Cuba declared ‘best place to be a mother’

Sunday, May 9, 2010
By: Priscilla Lounds,

Afghanistan is last on list; United States is number 28

Being a mother brings joy as well as challenges. The international charity Save the Children has released its Eleventh Annual Mothers Index of the World’s Best and Worst Places to be a Mother, just in time for Mother’s Day. The index is based on various indicators of women’s and children’s health and well-being, including access to education, jobs and health care for women and children.

In this report, Save the Children rated the United States at number 28 on the list of developed nations, behind Croatia, Latvia, Greece, Portugal and many other countries. Cuba ranked number one on the list of less-developed nations, while Afghanistan came in dead last.

One reason why the United States came in at number 28 on the “Developed Nations” list is because of the high maternal mortality rate—one death for every 4,800 births, as well as minimal maternity leave policies. Women in the United States can be expected to complete 16 years of formal education. Sixty-eight percent of U.S. women use modern birth control methods. Infant mortality is eight deaths per 1,000 live births. In reality, the U.S. infant mortality rate is significantly higher in the Black and Latino communities.

Based on the statistics compiled by Save the Children, Afghanistan is the worst place on Earth to be a mother. Women in Afghanistan have on average only five years of education. The life expectancy of an Afghani woman is just 44 years, while only 16 percent of Afghani women use modern contraception. Tragically, one out of four children in Afghanistan will die before his or her fifth birthday. As these data show, women in Afghanistan have not been liberated by the U.S. invasion on their homeland as the establishment media claim.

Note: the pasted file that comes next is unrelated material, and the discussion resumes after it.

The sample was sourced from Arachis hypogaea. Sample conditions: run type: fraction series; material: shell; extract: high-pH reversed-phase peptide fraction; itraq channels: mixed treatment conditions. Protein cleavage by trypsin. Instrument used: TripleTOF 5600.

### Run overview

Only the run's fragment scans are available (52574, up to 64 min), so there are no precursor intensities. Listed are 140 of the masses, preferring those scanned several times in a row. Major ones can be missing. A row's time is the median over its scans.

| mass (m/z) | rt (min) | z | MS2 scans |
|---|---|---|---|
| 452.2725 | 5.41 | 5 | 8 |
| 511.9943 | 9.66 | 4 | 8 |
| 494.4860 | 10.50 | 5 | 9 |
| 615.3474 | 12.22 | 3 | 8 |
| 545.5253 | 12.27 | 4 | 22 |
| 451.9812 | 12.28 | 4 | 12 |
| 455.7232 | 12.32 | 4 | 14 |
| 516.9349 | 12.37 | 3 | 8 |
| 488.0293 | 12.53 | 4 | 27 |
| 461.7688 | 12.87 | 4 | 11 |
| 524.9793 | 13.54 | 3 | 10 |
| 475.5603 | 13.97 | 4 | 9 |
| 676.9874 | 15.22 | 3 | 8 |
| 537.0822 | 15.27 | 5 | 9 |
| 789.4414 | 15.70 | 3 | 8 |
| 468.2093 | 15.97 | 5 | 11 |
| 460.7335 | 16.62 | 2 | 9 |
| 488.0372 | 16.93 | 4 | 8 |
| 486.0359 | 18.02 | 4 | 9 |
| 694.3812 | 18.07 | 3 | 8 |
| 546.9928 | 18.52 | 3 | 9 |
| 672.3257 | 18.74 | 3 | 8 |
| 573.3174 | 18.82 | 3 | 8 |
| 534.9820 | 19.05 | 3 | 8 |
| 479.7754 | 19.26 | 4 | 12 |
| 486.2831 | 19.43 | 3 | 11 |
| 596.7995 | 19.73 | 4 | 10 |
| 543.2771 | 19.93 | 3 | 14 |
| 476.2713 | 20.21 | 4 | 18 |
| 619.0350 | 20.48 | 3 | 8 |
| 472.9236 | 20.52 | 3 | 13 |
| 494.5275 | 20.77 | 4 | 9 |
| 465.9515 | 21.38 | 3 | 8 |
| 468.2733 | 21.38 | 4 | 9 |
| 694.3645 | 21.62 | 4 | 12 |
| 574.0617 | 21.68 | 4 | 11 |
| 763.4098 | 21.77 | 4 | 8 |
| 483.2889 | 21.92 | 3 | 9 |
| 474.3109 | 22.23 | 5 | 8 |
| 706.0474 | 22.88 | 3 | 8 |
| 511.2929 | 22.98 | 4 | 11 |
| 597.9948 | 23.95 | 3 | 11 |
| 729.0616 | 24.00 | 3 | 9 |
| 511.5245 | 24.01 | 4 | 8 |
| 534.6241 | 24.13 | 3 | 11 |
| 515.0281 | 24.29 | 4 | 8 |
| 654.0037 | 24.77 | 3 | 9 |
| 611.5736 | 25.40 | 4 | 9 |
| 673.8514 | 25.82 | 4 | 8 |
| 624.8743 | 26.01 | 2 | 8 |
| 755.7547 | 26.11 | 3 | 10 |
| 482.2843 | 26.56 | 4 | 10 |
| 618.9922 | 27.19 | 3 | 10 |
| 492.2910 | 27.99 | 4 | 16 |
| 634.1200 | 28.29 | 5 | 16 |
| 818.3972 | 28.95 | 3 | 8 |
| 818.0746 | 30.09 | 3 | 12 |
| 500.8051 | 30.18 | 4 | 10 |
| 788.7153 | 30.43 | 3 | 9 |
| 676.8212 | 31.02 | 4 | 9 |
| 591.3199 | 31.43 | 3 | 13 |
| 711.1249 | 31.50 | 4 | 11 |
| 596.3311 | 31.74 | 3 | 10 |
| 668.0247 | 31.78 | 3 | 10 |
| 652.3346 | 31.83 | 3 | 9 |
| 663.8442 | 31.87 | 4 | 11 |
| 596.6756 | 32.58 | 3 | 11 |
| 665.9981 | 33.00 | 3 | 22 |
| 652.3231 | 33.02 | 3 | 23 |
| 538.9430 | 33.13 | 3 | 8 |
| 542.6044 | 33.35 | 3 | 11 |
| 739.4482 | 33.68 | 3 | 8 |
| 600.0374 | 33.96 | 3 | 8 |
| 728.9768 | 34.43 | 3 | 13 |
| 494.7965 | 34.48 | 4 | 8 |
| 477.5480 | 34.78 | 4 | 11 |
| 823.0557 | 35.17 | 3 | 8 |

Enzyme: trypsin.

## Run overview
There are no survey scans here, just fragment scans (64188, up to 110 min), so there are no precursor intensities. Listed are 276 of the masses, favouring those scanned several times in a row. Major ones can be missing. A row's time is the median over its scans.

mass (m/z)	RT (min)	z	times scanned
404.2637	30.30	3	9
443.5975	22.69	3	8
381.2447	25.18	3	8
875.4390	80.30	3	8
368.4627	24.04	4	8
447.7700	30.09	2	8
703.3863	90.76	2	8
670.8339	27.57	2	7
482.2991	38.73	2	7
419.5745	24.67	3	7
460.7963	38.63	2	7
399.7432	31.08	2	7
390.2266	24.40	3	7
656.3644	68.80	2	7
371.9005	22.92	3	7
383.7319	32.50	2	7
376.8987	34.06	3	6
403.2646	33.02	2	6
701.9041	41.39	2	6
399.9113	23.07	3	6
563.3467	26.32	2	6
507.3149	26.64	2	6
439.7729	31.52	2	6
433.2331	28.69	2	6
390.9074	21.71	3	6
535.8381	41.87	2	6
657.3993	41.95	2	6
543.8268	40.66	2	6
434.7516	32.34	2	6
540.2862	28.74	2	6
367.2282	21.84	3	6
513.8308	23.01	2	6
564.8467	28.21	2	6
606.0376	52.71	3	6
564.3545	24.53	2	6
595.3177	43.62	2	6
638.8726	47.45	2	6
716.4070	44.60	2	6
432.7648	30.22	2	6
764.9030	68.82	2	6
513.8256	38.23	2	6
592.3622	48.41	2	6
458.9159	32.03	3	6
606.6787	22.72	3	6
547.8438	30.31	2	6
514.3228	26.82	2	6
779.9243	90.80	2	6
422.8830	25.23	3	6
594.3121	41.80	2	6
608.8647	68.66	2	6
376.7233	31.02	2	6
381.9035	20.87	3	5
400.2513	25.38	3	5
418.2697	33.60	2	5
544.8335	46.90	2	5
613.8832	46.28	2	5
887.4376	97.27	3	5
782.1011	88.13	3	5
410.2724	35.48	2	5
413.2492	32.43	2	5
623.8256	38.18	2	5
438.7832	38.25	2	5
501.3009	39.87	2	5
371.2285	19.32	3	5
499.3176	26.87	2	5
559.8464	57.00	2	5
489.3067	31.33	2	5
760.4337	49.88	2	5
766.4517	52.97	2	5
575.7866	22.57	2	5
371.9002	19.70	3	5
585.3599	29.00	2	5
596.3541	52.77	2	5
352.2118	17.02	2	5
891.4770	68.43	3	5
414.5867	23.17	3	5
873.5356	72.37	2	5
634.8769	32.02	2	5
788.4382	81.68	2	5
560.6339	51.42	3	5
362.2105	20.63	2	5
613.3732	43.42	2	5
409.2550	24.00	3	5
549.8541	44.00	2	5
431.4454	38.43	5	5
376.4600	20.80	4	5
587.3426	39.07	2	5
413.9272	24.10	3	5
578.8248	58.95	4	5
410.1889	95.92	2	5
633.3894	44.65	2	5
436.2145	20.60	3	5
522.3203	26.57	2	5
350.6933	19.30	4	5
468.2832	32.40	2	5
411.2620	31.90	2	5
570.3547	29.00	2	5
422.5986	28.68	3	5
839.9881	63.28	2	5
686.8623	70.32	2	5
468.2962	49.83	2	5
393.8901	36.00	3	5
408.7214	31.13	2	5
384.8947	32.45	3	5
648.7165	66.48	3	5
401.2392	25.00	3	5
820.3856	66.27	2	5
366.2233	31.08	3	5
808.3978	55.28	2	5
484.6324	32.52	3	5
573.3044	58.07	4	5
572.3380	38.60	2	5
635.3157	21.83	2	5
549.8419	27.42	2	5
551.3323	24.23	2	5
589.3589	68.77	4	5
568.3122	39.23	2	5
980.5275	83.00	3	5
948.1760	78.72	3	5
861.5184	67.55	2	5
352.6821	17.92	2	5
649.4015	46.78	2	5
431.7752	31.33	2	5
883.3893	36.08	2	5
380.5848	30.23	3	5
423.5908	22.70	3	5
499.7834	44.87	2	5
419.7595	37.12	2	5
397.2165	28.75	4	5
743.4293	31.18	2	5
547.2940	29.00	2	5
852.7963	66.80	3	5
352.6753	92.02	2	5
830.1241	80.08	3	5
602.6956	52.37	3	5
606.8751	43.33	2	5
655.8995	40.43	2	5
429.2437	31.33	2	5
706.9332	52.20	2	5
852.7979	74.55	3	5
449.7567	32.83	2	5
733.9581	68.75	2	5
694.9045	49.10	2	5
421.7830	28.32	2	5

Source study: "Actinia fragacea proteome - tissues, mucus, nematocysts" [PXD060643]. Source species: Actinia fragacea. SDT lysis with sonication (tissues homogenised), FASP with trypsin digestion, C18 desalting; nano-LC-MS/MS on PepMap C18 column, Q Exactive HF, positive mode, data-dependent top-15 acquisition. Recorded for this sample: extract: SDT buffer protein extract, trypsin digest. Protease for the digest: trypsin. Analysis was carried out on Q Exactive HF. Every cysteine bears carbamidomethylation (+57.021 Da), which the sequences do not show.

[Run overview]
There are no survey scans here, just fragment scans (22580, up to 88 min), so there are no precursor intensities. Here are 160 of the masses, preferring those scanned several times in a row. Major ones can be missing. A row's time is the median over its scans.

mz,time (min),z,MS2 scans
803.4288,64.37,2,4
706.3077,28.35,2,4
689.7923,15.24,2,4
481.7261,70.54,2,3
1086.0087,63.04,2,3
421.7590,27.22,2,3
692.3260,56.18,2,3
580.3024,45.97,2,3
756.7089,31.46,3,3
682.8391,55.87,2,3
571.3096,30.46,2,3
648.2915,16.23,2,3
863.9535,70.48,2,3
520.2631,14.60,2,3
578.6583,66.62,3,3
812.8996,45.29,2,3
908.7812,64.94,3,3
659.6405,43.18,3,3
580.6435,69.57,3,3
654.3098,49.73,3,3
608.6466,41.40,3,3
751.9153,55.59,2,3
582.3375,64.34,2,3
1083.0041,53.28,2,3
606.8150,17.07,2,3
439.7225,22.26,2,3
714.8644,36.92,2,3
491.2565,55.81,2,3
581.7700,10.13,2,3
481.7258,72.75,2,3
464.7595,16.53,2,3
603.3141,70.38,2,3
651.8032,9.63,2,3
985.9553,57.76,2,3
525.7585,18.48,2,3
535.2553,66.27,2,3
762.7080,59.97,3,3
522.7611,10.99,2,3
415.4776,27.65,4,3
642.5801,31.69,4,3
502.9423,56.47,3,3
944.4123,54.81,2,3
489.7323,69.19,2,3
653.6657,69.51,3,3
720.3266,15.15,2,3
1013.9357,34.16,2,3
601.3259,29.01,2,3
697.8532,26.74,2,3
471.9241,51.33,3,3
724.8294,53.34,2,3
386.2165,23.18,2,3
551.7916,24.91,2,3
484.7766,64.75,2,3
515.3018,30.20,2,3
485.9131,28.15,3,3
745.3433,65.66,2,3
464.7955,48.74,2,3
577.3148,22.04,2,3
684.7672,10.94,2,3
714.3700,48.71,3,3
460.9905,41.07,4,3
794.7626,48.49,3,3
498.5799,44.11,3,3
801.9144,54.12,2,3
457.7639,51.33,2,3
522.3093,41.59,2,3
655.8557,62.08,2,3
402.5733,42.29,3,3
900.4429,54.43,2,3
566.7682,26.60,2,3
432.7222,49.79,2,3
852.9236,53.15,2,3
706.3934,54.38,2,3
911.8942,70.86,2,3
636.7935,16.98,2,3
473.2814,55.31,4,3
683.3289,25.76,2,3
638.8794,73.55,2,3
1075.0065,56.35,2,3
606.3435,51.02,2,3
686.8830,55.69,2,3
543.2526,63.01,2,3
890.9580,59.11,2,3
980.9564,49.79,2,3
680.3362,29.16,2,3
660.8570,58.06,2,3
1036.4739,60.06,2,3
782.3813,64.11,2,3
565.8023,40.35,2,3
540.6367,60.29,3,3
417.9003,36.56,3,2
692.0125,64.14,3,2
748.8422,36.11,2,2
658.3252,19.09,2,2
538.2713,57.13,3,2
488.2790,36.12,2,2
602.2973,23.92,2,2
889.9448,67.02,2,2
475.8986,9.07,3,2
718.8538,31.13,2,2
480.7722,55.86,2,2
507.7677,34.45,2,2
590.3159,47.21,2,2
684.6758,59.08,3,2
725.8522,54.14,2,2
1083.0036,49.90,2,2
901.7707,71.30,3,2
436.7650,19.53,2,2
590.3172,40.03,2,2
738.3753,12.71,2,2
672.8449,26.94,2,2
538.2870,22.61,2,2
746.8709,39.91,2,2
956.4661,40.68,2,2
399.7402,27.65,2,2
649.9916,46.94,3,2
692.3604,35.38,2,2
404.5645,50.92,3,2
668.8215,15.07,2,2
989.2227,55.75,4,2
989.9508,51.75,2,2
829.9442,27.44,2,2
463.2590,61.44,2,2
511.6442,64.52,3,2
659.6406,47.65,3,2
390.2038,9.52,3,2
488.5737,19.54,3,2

Cuba, a small island nation, stands at number one among less-developed nations. One hundred percent of Cuban births are attended by a skilled medical professional. Seventy –two percent of Cuban women use modern birth control methods, while the average Cuban woman can expect to complete 19 years of formal education. Infant mortality rates in Cuba are lower than in the United States at only six deaths per 1,000 live births. How can Cuba do this despite more than 50 years of the imperialist blockade and relentless destabilization attempts from the United States? The answer lies with Cuba’s socialized system that provides education and quality health care for all.